3. Try to get store owners on board, not just as event hosts, but as financial participants. A store that hosts Vintage will sell Vintage cards that otherwise likely wouldn’t move.
4. Consider your prize support. Players would often be interested in Vintage cards, playable cards too, not just money cards like Moxes. Giving cards away also encourages players to stay in the format.
5. Emphasize that Vintage is a unique format where unique, fun, and powerful interactions happen regularly. Some players think it’s arcane and totally different from “regular” Magic, but it doesn’t have to be.
6. Talk to new players and help them improve. Be open rather than standoffish. Encourage players to try cards they like from other formats and consider alternatives if those cards don’t work (but see what happens if they do work!).
7. Point out that, because of proxies, Vintage is often cheaper than other formats. Buying cards from new sets often means picking up a handful of commons and uncommons for a few bucks.
8. Building a scene will take many small steps. Starting with a small group of two or four players might add one or two players a month. You’ll have to be patient and enjoy playing Vintage on a small scale in the meantime.

I also mentioned that this discussion would give me an opportunity to post one of my favorite images, comparing the size of Europe, where Vintage is more widespread, to the size of Texas, which has little Vintage because people and places are so spread out.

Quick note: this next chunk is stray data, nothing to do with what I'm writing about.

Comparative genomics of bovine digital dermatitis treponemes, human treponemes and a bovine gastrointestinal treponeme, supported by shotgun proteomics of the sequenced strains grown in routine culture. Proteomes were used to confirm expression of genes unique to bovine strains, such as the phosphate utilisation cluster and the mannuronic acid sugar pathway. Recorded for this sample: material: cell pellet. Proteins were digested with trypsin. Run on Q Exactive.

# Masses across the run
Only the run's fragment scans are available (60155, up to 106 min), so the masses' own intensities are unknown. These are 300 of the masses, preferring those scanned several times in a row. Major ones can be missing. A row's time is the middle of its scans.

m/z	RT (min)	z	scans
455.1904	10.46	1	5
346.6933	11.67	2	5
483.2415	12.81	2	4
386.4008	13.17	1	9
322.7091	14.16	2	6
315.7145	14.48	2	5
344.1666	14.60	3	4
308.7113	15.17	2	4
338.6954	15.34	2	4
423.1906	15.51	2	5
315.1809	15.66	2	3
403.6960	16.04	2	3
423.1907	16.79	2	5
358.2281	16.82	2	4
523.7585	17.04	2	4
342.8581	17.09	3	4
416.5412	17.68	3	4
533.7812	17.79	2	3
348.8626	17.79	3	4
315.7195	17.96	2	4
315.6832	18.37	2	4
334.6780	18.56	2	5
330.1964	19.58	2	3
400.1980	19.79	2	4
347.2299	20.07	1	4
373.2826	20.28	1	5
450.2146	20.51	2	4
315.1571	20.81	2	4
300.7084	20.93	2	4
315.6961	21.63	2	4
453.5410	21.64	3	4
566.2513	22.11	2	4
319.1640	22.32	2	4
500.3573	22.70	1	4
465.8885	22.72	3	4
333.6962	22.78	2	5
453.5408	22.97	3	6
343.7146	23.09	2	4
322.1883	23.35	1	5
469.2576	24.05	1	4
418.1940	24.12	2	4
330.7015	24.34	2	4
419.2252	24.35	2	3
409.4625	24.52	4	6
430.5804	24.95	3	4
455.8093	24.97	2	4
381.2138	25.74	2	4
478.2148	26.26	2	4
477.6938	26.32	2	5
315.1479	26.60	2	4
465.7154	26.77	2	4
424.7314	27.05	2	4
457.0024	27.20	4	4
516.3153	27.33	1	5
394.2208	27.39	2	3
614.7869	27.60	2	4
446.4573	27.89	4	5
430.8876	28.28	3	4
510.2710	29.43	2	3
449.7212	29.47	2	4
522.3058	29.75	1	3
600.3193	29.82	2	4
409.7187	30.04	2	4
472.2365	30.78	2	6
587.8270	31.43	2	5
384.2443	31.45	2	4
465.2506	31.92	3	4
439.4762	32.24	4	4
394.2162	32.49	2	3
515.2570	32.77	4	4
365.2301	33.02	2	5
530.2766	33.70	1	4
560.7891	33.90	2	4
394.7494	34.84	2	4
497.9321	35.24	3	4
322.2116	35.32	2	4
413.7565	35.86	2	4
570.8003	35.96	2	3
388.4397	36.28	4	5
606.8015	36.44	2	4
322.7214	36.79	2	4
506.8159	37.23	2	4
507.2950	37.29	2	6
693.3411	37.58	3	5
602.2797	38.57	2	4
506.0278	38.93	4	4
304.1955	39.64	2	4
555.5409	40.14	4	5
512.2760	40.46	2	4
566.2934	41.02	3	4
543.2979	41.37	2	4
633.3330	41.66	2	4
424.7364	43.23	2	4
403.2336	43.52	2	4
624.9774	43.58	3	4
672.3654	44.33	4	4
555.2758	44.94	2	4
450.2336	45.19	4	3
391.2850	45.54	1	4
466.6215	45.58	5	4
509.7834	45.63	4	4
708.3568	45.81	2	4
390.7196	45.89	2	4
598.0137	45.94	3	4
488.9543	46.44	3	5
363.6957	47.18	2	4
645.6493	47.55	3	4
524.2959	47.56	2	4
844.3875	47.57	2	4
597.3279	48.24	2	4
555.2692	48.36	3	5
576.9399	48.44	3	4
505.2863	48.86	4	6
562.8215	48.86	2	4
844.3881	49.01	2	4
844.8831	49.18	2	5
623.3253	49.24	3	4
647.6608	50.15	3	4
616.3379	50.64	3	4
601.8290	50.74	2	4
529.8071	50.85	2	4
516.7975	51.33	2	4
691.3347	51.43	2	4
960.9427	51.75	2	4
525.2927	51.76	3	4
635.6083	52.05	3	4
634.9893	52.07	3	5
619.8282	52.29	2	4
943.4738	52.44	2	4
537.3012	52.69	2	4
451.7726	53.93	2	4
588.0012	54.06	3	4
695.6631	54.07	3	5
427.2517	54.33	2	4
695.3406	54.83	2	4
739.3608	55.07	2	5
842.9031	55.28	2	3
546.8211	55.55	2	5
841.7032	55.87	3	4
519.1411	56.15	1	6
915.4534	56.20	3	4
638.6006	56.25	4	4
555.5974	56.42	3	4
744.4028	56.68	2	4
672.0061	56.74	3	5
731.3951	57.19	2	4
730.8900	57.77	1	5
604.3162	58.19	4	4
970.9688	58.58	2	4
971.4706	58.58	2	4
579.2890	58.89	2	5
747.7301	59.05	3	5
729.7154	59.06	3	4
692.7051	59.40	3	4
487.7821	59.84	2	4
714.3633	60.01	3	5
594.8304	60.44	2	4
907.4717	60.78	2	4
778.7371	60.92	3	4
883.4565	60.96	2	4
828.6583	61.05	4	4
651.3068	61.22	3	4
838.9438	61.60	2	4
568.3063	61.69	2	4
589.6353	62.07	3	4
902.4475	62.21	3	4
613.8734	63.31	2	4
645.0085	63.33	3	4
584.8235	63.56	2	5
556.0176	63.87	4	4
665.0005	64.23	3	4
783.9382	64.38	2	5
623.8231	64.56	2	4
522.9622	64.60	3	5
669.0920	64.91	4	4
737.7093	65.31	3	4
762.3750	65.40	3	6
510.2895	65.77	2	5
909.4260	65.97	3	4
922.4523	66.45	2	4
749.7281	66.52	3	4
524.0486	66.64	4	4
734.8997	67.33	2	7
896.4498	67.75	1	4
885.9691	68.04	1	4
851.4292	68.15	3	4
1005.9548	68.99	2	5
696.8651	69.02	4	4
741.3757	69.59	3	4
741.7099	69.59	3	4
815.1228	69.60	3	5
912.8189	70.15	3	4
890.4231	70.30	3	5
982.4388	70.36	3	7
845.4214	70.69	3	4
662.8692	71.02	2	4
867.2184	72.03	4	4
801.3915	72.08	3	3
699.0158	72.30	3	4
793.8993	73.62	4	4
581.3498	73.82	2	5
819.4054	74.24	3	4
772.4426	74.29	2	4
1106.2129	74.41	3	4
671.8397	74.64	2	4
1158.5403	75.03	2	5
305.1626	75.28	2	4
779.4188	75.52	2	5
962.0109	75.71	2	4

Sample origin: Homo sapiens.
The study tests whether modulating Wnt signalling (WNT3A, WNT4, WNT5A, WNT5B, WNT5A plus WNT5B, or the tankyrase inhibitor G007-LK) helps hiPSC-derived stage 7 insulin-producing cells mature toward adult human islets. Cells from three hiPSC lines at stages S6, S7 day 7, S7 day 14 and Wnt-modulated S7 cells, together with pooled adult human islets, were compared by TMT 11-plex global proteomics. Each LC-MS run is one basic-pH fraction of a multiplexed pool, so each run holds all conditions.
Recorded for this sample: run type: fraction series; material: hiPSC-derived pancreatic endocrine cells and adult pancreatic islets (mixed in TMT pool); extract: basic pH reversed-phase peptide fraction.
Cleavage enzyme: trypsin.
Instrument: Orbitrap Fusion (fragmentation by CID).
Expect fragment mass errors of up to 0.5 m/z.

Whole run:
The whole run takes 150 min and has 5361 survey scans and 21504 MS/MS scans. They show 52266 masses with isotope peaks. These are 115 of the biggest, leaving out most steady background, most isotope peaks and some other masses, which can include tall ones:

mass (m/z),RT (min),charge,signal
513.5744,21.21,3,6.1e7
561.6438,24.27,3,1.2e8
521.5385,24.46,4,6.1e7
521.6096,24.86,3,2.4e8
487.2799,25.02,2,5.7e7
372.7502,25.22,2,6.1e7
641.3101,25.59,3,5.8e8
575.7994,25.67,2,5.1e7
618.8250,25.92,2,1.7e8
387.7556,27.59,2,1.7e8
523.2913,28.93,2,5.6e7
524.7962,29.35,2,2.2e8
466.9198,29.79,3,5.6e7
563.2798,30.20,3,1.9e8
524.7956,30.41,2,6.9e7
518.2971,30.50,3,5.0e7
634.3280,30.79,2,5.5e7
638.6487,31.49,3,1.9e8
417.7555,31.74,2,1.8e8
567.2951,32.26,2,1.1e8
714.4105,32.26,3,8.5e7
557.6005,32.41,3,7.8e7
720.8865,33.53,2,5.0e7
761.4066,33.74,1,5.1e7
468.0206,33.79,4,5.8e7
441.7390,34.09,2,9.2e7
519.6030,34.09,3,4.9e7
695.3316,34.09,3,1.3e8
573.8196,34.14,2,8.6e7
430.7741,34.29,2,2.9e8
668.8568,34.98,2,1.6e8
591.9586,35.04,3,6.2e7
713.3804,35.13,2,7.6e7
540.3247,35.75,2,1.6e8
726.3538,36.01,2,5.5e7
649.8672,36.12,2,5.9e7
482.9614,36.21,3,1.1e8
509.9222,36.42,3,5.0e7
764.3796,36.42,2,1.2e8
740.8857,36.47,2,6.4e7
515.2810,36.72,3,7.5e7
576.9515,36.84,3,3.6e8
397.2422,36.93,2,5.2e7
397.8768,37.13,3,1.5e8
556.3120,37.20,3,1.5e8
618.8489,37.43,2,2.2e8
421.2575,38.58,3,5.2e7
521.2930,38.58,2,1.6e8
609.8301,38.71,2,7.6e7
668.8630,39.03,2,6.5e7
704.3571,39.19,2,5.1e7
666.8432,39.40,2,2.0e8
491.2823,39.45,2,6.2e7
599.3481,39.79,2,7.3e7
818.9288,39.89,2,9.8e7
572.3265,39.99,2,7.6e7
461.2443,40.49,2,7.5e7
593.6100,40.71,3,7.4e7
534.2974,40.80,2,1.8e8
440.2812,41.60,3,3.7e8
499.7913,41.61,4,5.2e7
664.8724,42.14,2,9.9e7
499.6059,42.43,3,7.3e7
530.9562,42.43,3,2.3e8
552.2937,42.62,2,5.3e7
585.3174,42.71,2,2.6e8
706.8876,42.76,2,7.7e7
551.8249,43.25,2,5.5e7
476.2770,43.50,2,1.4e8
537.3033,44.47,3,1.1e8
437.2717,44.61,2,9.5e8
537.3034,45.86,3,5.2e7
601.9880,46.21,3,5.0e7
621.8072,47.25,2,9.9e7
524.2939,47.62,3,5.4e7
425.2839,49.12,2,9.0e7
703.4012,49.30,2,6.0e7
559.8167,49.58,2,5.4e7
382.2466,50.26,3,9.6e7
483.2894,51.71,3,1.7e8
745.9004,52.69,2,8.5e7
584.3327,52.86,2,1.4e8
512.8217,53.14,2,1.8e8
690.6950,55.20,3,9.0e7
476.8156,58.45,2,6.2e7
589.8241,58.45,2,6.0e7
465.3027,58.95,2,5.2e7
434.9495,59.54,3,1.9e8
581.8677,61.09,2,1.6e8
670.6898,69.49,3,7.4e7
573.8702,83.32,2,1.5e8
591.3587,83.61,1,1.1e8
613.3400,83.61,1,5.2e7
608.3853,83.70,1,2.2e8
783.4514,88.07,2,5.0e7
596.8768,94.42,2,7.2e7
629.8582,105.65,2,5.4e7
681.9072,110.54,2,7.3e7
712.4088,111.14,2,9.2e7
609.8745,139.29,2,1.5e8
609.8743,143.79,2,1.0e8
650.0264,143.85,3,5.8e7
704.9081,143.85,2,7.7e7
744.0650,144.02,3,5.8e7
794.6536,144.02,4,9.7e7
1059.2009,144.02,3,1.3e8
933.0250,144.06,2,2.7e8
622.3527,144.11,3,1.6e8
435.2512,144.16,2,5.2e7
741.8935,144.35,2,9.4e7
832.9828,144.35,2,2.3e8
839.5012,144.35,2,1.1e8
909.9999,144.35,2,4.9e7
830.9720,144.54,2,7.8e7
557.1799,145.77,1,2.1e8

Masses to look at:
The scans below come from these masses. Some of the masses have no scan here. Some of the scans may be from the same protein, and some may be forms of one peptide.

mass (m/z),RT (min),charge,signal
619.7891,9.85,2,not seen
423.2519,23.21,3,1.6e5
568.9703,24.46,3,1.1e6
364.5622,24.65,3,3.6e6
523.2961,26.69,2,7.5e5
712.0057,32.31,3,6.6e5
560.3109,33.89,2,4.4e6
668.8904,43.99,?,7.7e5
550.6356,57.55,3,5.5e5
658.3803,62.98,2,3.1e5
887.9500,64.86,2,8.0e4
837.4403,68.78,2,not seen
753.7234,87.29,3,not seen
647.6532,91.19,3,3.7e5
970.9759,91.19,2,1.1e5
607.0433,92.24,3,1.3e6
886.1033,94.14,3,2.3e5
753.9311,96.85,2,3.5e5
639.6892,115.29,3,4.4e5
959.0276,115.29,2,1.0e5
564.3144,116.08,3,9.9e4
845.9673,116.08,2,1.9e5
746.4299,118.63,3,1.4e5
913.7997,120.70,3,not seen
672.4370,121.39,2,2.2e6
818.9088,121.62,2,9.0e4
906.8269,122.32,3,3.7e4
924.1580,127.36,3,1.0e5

texas-europe-map

The U.S. Northeast has a great scene because Boston, Philadelphia, and New York City are a few hours for each other and are part of a huge, interconnected megalopolis between Maine and Washington, D.C. Outside of that, population centers in the U.S. are fewer and farther between. Europe has reasonable rail travel; in the U.S., players are limited to car or plane, which isn’t worth it for smaller tournaments.

It’s a question of population density: Europe has more people per square mile, so they have more Magic players per square mile, so they have more Vintage players per square mile. U.S. Vintage scenes are generally going to struggle to round up players.

Eating and Drinking in Las Vegas

There is a lot of excitement surrounding the Modern Masters Grand Prix, scheduled for June 22 and 23 in Las Vegas, Nevada. The Modern Masters format sounds like a lot of fun, especially if the marquee cards work together for a powerful format. For Serious Vintage players, though, this event will be all about the food.

Heather previously wrote a sweet guide to Las Vegas, which you can read, but we thought we’d get some additional tips as well.

Insert Coins – A video game bar not too far from the Cashman Center where the GP is being held.
Lotus of Siam – Recommended by David Williams and LSV for Thai food.
Komol – Also Thai food in the same strip as Lotus of Siam, but Heather recommends it over Lotus.
Secret Pizza – New York-style pizza, hidden on the strip.
Heart Attack Grill – Burgers and fries that will test the very limits of your life. If you weigh more than 350 lbs., you can eat for free!
Oscar’s – A steakhouse at the Plaza hotel where you can get a good meal, and also order a girl who will sit and talk with you while you eat. “The ultimate admission of loneliness, according to Geoff.
The Beauty Bar – A laid-back bar with shows and a good crowd of mid-20s professionals.
The Griffin and The Vanguard – Normal bars, in case things get too weird for you at the other places.

Upcoming Events

For listeners and readers in the Ohio area, there are Vintage tournaments coming up where you can hang out and game with the Serious Vintage crew. Who knows? If you’re there, maybe you’ll even end up on the show!

Team Serious Open May 26 (Memorial Day Sunday) – Columbus (Ohio, USA)
Team Serious Open June 22 (Saturday) – Sandusky (Ohio, USA)